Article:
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Published: Friday, July 28, 2000

Using Parenthesis in VBScript when Calling a Subroutine

Recently a post on the ASPMessageboard appeared from a stumped developer, named Sean, who was using parenthesis when calling subroutines he had created. Sean's post follows:

- continued -

Need Help with ByRef
Can anyone possibly offer any solutions as to why this doesn't work?

dim myRS
Response.Write "Created...<p>"
Response.Write "Destroyed...<p>"

sub dbCreateRecordset(ByRef thisObject)
set thisObject = Server.CreateObject("ADODB.Recordset")
end sub

sub dbDestroyRecordset(ByRef thisObject)
set thisObject = nothing
end sub

it gives me this output:


Microsoft VBScript runtime error ' 800a01a8' 

Object required: 'thisObject' 

/test.asp, line 13
I thought the ByRef statement was supposed to pass the address of the variable and not the actual value of the variable. It would seem that this is not the case?
[Read Sean's Post]

Shortly after his post, Sean posted a reply stating that he had discovered the problem - not using parenthesis when calling a subroutine that expects a parameter by reference (ByRef). Sean's second post is as follows:

[To fix this I had to remove the parenthesis when calling the subroutine.] I have no idea why.. I can only assume that it is because when you refer to CreateRS(myRS), it tries to lookup the value of myRS and then pass it... ie: myRS is not set to anything, so its like typ[ing] CreateRS().

Why is this so Microsoft? Why isn't there a goddamn standard. pfffffffffffft... Anyways, there you go.. and i've been tearing my hair out over this.... gah!
[Read Sean's Second Post]

Avid ASPMessageboard poster Bill Wilkinson replied to this in two posts, sheding light on why one can use parenthesis when calling a subroutine at certain times (like using Response.Write("Some Text") but not in others (as in Sean's example). The remainder of this article is a synopsis of Bill's posts.

I've alluded to this one before, but never happened to think about it in connection to ByRef! Interesting and informative "catch" you made.

The reason: The rule still holds; you can NEVER put parentheses around arguments to a Sub unless you use the CALL statement.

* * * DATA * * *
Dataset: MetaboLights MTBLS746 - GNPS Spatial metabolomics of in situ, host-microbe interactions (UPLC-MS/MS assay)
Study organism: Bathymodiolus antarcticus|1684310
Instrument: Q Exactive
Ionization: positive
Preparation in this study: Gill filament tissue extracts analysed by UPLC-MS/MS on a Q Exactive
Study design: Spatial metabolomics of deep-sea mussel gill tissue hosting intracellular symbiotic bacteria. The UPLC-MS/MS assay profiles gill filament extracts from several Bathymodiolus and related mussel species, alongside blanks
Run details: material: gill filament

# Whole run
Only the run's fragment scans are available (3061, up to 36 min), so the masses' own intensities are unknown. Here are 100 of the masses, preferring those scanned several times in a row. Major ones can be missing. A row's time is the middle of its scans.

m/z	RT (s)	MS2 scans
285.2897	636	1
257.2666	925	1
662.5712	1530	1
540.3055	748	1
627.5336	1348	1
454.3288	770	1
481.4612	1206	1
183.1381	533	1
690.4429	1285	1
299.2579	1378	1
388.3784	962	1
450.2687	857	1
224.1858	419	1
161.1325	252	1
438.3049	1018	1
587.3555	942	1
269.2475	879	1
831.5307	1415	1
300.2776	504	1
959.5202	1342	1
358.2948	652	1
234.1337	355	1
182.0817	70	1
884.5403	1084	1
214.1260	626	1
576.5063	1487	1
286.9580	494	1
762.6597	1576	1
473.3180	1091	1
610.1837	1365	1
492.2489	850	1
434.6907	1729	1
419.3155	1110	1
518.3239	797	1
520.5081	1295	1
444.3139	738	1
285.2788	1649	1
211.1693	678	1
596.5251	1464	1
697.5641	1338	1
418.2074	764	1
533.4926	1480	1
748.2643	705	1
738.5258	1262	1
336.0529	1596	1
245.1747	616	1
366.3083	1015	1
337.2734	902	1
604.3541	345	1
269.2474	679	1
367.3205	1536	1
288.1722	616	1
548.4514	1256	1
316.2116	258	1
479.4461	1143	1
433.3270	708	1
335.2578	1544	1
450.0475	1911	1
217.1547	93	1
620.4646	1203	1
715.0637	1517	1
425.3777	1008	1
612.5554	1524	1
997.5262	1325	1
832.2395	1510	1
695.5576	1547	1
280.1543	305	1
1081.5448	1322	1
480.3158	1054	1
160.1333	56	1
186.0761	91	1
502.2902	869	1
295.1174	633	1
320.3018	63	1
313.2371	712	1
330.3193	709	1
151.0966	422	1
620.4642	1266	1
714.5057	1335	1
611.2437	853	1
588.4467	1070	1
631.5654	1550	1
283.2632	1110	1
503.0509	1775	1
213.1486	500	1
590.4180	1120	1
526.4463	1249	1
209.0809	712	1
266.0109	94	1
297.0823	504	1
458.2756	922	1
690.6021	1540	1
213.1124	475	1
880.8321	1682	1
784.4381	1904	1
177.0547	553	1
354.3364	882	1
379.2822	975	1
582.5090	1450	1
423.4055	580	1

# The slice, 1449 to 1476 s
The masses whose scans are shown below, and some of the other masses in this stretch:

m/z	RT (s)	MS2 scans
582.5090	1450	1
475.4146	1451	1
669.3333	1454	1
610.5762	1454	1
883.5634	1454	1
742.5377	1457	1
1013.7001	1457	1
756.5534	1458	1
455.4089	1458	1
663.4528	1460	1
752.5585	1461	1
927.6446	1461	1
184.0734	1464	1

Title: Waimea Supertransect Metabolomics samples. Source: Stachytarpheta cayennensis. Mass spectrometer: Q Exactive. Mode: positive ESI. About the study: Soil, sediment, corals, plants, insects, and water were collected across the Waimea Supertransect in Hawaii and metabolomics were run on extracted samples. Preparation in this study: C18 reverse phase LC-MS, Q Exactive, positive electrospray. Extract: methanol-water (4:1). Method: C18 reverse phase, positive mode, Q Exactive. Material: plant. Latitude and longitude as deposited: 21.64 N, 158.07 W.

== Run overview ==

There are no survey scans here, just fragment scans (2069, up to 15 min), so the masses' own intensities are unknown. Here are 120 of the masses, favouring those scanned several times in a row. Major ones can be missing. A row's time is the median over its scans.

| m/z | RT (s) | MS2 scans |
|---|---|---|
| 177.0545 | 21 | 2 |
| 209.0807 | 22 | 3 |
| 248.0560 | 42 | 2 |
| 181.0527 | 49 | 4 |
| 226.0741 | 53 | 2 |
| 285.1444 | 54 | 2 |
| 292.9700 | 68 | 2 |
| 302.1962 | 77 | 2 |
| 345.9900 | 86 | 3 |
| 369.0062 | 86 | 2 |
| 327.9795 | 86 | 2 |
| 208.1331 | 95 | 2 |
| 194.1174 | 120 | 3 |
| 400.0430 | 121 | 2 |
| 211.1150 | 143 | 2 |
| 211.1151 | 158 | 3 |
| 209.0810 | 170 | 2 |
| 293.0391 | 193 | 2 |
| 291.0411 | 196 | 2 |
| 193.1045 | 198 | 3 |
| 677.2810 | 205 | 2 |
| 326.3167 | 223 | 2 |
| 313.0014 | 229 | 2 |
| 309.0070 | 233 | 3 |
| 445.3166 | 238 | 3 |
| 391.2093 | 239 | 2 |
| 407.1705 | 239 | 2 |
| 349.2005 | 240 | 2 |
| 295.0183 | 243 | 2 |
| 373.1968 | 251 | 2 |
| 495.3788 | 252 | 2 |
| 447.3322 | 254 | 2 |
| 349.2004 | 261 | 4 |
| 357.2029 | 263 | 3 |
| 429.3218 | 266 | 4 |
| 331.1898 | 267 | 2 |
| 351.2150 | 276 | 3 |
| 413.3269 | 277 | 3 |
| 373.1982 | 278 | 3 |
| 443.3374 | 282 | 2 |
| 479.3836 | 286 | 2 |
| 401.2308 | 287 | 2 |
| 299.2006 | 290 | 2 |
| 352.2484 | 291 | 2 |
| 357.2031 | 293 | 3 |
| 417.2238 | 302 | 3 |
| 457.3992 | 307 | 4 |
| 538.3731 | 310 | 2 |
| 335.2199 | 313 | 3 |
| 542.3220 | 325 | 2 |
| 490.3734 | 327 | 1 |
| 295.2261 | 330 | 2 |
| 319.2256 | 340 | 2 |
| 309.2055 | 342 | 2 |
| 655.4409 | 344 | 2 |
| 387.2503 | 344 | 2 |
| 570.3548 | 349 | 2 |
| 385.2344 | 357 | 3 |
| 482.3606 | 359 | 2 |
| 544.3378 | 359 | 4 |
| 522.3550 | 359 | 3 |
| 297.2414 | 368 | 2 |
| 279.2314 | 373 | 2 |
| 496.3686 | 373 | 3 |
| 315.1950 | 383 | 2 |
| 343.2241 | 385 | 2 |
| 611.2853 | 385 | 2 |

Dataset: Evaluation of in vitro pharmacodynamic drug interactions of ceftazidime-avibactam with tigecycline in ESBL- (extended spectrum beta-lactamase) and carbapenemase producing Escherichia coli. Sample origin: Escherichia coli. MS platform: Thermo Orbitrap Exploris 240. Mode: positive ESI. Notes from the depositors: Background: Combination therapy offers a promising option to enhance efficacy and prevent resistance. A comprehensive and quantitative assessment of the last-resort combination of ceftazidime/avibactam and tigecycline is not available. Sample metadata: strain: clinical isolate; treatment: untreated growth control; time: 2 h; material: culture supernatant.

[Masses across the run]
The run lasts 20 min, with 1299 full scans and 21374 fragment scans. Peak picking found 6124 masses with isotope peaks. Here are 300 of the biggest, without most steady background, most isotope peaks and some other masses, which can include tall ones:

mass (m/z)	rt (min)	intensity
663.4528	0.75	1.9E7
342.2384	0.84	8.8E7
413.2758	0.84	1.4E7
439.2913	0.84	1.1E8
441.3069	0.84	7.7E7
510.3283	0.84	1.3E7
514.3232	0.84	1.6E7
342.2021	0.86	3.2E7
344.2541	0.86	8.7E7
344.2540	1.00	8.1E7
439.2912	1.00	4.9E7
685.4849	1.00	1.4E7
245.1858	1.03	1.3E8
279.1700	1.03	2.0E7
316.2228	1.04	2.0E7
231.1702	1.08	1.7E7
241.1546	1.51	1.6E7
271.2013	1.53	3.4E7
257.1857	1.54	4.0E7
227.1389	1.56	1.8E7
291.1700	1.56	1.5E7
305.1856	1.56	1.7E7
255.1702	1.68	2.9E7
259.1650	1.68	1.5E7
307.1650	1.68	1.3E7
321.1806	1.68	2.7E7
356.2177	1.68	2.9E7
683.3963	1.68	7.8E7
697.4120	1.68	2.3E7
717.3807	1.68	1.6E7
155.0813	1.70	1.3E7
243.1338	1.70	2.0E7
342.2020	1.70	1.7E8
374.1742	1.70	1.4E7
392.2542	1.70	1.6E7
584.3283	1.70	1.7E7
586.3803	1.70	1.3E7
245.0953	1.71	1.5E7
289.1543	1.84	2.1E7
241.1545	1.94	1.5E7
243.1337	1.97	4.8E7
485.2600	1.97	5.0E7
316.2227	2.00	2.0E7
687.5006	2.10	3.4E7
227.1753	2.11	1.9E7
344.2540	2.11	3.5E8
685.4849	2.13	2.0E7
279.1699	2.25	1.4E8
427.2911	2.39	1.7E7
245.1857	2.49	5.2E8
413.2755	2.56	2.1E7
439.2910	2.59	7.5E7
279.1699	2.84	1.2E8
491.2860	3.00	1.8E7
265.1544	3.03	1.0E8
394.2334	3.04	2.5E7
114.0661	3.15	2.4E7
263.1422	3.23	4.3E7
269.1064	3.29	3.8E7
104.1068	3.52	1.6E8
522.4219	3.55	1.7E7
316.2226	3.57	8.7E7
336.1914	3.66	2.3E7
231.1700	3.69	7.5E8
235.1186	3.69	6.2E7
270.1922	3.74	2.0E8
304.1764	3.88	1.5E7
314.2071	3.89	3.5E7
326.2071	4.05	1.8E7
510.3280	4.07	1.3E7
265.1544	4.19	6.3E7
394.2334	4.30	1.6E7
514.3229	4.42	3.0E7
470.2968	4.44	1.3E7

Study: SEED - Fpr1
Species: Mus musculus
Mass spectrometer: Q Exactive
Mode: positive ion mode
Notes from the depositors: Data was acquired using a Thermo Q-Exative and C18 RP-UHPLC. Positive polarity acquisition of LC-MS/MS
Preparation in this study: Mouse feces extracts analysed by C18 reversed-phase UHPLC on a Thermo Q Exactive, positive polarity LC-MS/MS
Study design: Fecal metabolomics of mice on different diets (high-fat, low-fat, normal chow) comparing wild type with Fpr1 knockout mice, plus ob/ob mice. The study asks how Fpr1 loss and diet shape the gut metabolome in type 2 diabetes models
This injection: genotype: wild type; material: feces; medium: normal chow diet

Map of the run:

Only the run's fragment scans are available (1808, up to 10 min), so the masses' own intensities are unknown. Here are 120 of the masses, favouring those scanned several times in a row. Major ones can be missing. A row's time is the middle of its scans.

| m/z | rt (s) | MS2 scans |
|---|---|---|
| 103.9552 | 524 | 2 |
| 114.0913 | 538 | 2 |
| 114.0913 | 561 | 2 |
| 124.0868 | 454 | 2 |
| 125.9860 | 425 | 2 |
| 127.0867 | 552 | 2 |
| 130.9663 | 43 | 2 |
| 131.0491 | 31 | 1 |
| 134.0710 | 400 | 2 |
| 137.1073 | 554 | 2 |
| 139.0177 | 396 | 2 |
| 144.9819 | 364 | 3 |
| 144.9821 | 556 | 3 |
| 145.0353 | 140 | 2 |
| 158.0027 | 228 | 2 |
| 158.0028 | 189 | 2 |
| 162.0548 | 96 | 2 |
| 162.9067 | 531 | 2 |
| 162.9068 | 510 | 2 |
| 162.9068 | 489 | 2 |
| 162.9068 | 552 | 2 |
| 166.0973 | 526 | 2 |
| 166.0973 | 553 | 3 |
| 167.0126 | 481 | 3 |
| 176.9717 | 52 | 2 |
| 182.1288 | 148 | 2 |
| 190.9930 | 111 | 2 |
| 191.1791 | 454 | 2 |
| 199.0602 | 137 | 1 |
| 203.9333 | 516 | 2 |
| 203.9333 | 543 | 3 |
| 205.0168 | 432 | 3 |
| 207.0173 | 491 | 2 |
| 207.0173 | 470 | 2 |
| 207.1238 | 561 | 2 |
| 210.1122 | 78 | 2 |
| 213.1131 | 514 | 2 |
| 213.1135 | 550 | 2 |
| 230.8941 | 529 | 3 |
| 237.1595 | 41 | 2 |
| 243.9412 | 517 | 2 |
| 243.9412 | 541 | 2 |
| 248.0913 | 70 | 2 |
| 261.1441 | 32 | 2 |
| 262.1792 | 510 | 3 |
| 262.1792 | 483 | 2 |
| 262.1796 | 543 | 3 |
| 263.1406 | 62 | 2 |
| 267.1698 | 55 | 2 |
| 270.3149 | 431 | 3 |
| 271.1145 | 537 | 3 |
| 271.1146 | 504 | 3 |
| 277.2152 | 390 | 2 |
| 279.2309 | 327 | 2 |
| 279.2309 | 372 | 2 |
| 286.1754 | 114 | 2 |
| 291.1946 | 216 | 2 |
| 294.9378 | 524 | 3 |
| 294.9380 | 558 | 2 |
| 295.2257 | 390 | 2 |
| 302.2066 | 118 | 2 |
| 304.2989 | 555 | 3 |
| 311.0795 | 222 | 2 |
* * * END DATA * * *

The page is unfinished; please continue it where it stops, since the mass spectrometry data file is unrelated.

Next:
"Wait a minute!" you object, "I just did it!"

Yes, and many people do it in many other circumstances, such as Response.Write( "the parens are really a mistake!" ). "So, then, why in the world does it work?"

Let me answer by asking you another question: What constitutes a legal argument in VBScript? Answer: Any expression. Good. Now, what constitues a legal expression in VBScript (and in most languages)? Answer: Lots of things

  • variable
  • constant
  • variable operator variable
  • constant operator constant
  • etc.

If we generalize it, we get:

expression := expression binary-op expression
expression := unary-op expression
expression := ( expression )
expression := variable
expression := constant
and more...

Wait a minute! Did you see the third one there! And expression CAN BE an expression enclosed in parentheses! Why is that needed in the language? To account for expression such as (5 + 4 ) * 3 (which give 27, whereas simply 5+4*3 would give 17).

And THAT is what is being accepted by VBScript when you use parens when calling a SUB that takes only one argument! You can do the same thing with two-argument SUBs:

SomeSub (argument1),(argument2)

It's just a lot clearer in such a case as to what is happening.

"Okay," you say, "That's a fine piece of computer language esoterica, but what does that have to do with 'losing' the ByRef quality of my variable?"

The answer: Anytime you wrap an expression in parentheses, VBScript assumes that you need to get its VALUE (because it assumes it will then need the value in order to perform a subsequent calculation, as in the case of (5 + 4) * 3. And, of course, the process of getting the value from the objRS variable means... a *copy* of the reference to the object is created, and that becomes the thing that is then passed to the Sub. Since multiple references to the same object are still indeed referencing the same object, Sean's DestroyRS code would work, since all he does in that code is call a method on the object. And the recordset gets closed, even when you call the method via DestroyRS( myRS ). (The object does NOT get destroyed, though! Sean's code sets the reference received to Nothing, but remember that with the parens all he is receiving in the SUB is a copy of the original reference. So the original reference is still hanging around referencing the RecordSet and so the RecordSet can not be collected by the garbage collection system.)


The real problem is in the Sub CreateRS( ByRef thisObject ). Now, when you call it from the "mainline" code via CreateRS( myRS ) again the contents of the variable myRS are copied by the "expression parentheses" there. Then the Sub assigns the newly created RecordSet to the thus-passed copy. But when the Sub returns, there is nothing to force the value now in the copy BACK into the original variable!!!

To see that I am right, do this:

Sub CreateRS(ByRef thisObject)
	Set thisObject = Server.CreateObject("ADODB.RecordSet")
End Sub

and then, in the mainline code, this:

Dim rs1, rs2
CreateRS rs1
Response.Write "rs1 has VarType=" & VarType(rs1) & " and TypeName=" &
TypeName(rs1) & "<BR>" & vbNewLine
CreateRS( rs2 )
Response.Write "rs2 has VarType=" & VarType(rs2) & " and TypeName=" &
TypeName(rs2) & "<BR>" & vbNewLine

And the results you see will be:

rs1 has VarType=9 and TypeName=Recordset
rs2 has VarType=0 and TypeName=Empty

Which clearly shows the source of the original problem.

Happy Programming!

Read Bill Wilkinson's first post...
Read Bill Wilkinson's second post...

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